About the Artist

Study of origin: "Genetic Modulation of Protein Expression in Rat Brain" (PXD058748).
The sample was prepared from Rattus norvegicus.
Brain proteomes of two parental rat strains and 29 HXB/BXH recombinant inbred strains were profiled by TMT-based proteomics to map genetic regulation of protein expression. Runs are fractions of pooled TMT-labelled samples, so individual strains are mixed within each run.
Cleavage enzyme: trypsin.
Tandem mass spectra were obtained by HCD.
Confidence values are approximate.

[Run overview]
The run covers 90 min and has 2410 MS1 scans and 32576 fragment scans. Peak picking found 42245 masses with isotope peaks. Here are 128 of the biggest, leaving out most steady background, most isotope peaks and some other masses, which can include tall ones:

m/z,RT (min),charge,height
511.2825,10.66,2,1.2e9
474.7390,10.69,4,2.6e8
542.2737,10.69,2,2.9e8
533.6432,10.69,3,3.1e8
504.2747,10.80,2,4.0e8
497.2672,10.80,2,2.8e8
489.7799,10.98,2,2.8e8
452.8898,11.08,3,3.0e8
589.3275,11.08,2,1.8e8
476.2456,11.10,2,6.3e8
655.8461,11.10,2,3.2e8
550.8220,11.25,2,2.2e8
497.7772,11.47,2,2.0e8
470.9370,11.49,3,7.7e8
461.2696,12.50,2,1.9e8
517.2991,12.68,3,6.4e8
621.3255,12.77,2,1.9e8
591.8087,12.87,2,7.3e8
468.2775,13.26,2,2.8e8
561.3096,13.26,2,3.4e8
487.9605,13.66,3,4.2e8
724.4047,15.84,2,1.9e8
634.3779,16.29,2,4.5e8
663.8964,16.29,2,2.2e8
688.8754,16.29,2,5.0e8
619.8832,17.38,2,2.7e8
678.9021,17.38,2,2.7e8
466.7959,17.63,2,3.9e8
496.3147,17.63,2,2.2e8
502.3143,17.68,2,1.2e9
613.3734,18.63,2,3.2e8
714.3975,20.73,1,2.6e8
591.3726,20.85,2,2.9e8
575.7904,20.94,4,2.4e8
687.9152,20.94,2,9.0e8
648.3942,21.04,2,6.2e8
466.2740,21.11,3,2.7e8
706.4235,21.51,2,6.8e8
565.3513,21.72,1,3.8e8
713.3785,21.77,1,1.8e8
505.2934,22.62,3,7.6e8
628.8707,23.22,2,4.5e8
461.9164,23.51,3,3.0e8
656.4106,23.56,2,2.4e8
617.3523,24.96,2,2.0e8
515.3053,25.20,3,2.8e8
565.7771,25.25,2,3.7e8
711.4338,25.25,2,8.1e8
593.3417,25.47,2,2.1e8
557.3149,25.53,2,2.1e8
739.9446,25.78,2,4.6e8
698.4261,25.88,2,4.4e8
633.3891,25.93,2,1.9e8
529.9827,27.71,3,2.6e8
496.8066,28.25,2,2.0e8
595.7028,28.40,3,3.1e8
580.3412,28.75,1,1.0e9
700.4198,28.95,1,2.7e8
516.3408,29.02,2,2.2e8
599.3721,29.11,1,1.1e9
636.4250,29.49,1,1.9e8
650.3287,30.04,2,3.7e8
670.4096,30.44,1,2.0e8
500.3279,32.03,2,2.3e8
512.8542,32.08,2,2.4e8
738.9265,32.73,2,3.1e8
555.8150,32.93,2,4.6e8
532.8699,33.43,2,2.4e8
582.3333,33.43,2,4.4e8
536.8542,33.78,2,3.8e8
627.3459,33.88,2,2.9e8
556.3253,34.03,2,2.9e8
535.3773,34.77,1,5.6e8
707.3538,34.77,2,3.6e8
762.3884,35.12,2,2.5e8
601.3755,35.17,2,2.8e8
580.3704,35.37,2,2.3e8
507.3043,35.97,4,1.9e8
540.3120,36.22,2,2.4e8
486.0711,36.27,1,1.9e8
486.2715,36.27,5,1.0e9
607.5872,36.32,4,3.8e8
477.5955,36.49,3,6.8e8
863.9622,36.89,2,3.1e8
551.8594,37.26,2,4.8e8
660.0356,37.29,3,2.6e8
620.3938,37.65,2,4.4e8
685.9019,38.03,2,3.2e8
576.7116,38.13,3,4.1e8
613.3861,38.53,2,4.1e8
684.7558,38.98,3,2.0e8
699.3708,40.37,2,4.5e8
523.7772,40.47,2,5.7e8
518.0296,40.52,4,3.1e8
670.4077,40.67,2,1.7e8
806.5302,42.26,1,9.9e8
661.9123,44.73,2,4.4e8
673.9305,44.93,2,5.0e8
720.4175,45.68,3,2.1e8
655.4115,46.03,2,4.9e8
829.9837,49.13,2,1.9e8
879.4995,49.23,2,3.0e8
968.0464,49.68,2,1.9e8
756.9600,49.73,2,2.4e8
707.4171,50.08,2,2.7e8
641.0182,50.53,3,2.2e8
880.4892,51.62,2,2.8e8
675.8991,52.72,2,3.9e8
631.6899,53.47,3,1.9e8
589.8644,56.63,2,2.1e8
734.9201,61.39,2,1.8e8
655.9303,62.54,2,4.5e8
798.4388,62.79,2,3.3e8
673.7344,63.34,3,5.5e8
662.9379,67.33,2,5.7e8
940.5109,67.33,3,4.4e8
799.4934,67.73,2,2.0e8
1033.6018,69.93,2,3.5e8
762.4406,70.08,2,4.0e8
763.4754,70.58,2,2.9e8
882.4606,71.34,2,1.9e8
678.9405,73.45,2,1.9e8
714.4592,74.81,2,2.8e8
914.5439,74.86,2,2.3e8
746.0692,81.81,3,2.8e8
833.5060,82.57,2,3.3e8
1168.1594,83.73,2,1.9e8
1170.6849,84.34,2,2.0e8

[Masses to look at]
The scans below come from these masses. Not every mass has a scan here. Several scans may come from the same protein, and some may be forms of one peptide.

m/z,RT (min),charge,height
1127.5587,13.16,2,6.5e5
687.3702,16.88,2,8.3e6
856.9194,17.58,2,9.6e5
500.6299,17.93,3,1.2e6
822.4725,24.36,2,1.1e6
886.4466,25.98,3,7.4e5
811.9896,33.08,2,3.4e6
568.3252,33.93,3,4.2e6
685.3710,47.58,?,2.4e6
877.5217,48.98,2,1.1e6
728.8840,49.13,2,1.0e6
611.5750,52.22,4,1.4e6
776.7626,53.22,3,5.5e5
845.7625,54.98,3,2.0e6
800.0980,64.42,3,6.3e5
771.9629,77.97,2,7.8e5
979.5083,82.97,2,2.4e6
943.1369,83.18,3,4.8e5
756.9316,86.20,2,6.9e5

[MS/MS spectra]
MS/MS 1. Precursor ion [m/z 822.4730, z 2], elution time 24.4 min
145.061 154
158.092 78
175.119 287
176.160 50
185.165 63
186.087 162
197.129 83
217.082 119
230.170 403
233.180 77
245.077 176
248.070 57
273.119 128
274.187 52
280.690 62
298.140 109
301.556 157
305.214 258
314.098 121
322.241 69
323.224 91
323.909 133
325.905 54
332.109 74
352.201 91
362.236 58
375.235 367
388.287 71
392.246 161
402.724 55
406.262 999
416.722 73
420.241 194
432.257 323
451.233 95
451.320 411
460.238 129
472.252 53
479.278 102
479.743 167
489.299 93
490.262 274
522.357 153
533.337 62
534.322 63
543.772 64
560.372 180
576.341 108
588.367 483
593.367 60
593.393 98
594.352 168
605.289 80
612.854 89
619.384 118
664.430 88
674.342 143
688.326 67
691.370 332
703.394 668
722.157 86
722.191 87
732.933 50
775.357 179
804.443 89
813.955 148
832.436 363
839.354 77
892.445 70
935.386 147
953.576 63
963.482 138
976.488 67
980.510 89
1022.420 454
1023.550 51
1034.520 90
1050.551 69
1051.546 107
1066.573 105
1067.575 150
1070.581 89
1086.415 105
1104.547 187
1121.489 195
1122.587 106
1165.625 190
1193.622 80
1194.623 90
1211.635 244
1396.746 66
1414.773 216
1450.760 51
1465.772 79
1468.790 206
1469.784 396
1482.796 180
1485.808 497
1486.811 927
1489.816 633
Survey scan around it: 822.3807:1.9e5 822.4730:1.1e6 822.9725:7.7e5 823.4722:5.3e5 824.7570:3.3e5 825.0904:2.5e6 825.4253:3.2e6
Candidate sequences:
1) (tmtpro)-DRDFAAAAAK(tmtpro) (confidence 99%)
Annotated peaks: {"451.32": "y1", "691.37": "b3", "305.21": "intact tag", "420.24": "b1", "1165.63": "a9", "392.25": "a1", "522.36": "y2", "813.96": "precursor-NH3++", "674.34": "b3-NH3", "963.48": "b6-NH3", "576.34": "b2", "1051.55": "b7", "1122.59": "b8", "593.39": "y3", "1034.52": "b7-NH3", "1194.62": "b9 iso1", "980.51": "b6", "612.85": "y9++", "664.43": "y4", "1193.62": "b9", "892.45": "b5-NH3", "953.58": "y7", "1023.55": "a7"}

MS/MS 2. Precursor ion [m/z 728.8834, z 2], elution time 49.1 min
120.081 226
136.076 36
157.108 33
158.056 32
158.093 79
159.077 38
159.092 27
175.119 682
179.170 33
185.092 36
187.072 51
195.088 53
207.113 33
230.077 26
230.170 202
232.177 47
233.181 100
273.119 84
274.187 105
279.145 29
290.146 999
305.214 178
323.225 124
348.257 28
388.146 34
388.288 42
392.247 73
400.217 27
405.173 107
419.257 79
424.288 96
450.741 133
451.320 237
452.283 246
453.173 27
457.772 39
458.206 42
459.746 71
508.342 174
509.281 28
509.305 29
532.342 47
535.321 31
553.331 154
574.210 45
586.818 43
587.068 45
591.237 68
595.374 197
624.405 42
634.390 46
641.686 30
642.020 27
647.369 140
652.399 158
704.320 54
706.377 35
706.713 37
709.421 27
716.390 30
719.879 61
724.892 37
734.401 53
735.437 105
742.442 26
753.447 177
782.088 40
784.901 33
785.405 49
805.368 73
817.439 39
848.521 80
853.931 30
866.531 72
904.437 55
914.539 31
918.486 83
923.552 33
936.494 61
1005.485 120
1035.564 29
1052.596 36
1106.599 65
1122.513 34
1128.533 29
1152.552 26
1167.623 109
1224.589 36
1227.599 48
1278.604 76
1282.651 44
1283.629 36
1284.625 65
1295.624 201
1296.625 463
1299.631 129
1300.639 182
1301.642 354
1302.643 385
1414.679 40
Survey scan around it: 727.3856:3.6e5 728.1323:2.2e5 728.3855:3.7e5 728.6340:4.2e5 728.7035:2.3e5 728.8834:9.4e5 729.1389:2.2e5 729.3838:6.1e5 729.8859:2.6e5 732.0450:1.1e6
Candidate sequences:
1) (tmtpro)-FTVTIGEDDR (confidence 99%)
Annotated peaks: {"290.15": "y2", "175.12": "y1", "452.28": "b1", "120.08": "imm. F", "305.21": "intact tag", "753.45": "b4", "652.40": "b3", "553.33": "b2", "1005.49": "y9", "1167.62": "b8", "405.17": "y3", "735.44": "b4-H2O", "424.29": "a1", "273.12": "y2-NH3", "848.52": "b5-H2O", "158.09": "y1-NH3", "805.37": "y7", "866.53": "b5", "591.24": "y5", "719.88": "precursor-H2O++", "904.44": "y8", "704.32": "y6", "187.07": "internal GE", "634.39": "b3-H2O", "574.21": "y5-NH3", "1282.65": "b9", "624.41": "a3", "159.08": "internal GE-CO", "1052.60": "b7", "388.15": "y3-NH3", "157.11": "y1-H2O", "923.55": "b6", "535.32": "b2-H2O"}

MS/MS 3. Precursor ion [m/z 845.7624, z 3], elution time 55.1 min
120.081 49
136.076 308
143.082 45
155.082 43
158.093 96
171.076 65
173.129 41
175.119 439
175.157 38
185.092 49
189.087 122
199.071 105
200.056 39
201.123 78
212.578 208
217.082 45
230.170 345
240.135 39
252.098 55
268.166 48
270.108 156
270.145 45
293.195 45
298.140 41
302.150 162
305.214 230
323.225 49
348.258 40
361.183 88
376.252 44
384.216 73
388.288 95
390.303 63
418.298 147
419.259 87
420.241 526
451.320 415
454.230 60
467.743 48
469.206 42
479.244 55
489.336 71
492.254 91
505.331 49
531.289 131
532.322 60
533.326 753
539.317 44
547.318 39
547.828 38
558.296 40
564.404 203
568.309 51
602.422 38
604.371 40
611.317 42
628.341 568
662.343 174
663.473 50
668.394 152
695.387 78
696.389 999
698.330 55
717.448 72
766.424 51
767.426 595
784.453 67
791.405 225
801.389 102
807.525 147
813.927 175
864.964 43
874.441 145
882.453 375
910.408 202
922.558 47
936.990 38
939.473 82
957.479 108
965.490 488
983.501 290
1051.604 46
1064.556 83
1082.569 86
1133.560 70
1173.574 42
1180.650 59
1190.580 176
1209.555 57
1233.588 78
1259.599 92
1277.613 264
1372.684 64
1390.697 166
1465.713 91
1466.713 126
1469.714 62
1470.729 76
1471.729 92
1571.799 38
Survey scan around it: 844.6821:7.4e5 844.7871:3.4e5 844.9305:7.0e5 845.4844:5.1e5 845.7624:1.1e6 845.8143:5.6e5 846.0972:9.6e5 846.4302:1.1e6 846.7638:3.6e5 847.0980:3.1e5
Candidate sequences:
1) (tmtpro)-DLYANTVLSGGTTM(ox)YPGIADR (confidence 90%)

My name is Julie Thornton, and I am a proud citizen of the Cherokee Nation of Oklahoma. I am a Southeastern Woodlands artist with a focus in both traditional Pre- and Post-Contact textiles and weaving. I have continued mentorship under several Cherokee National Treasurers and other accomplished artists in textiles, baskets, weaving, and beadwork. I represented the Cherokee Nation as Junior Miss Cherokee, 2012-2013, Miss Cherokee, 2013-2014, Miss Oklahoma Indian Summer, 2015-2016, and multiple terms on the Cherokee Nation Tribal Youth Council. I was also a member of the award-winning Cherokee National Youth Choir. I served as the Youth Advocate Awardee for the Seventh Generation Conference in 2016, was awarded the “Cherokee Nation Phoenix’s 7 Feathers Award for Culture in 2020 and was awarded 2021 40 Under 40 Award for NCAIED. Over the last 15 years I have won numerous awards at venues across the United States, and the presence of Cherokee culture is found in all my work. I am a full-time textile artist and teach as an Adjunct Professor at Bacone College, advocating for Indigenous rights across Indian Country. I currently reside in Gore, OK. My rare neurological disease, HM, affects my eyesight, mobility, and memory. This disease causes me to become paralyzed on the right side of my body and have other “stroke” like symptoms. Other complications/comorbidities have included seizures, brain damage, loss of hearing, and chronic pain. Art is my way to deal with the medical issues I endure daily constructively. I strongly believe Traditional Medicine in the arts is attributed to my positive attitude and outlook on life. My main passion is creating and teaching the art of traditional Southeastern Woodlands feather capes. These time-consuming yet beautiful pieces reflect the mentorship I have experienced and my devotion. After research, trial, and error, I also accomplished the art of weaving the cape net base, which is the base for applying each feather. My grandmother taught me since the age of three and continues to create Traditional Regalia infused with my style and creativity. My grandparents, especially my Elisi Joyce, instilled a love of Cultural Knowledge and Tradition in me that has continued to flourish. In my early teens, I learned to finger-weave from my beloved uncle and mentor, Cherokee National Treasure Robert Lewis, who is also one of the biggest influences in my work. Having the opportunity to learn various art forms from a select group of master artisans, has instilled in me the importance and responsibility of teaching the next generation, as well as those to come after, our cultural items and customs. I have received several distinguished awards, including Judge’s Choice and the Bill Rabbit Legacy Award at the Cherokee Homecoming Show in 2019 and 2nd place in the Textiles category at the 2020 Cherokee National Holiday Art Show, and 1st Place at the Five Civilized Tribes Museum Cultural Items Category Art Under the Oaks Art Show in 2021, to name a few. I enjoy sewing and weaving 18th-century clothing and modern-day tear dresses, ribbon/stomp skirts, and ribbon shirts. In addition to finger-weaving, moccasins, and feather capes, and also enjoy beadwork and flat reed basketry. Vivian Garner-Cottrell, Traci Rabbit, Shan Goshorn, and Tonia Hogner-Weavel are several female artists I admire and who inspire my work. Southeastern Woodland Indians Folklore, nature, family, and ancestry also motivate my artistic messages. My business, WaterSpider Creations, is based on all the factors mentioned. I am a Keetoowah woman deeply rooted in her culture and has chosen to make her way through life by creating Cherokee art and sharing it with others. I sell my feather capes, ribbon skirts, jewelry, regalia, and graphic arts at various venues throughout the United States. My main goal is to invigorate more Indigenous artists and encourage youth to invest in their heritage. I believe that hardship and disabilities should not hinder artistic creation. Most of all, I want Southeastern Woodlands culture to continue to thrive, excel, and be passed on to the next seven generations. For this dream to become a reality, it is my responsibility to teach and pass on what knowledge I have acquired and reach out and advance my knowledge further. By doing so and encouraging others to do so, we can ensure a strong future for our cultural practices and arts.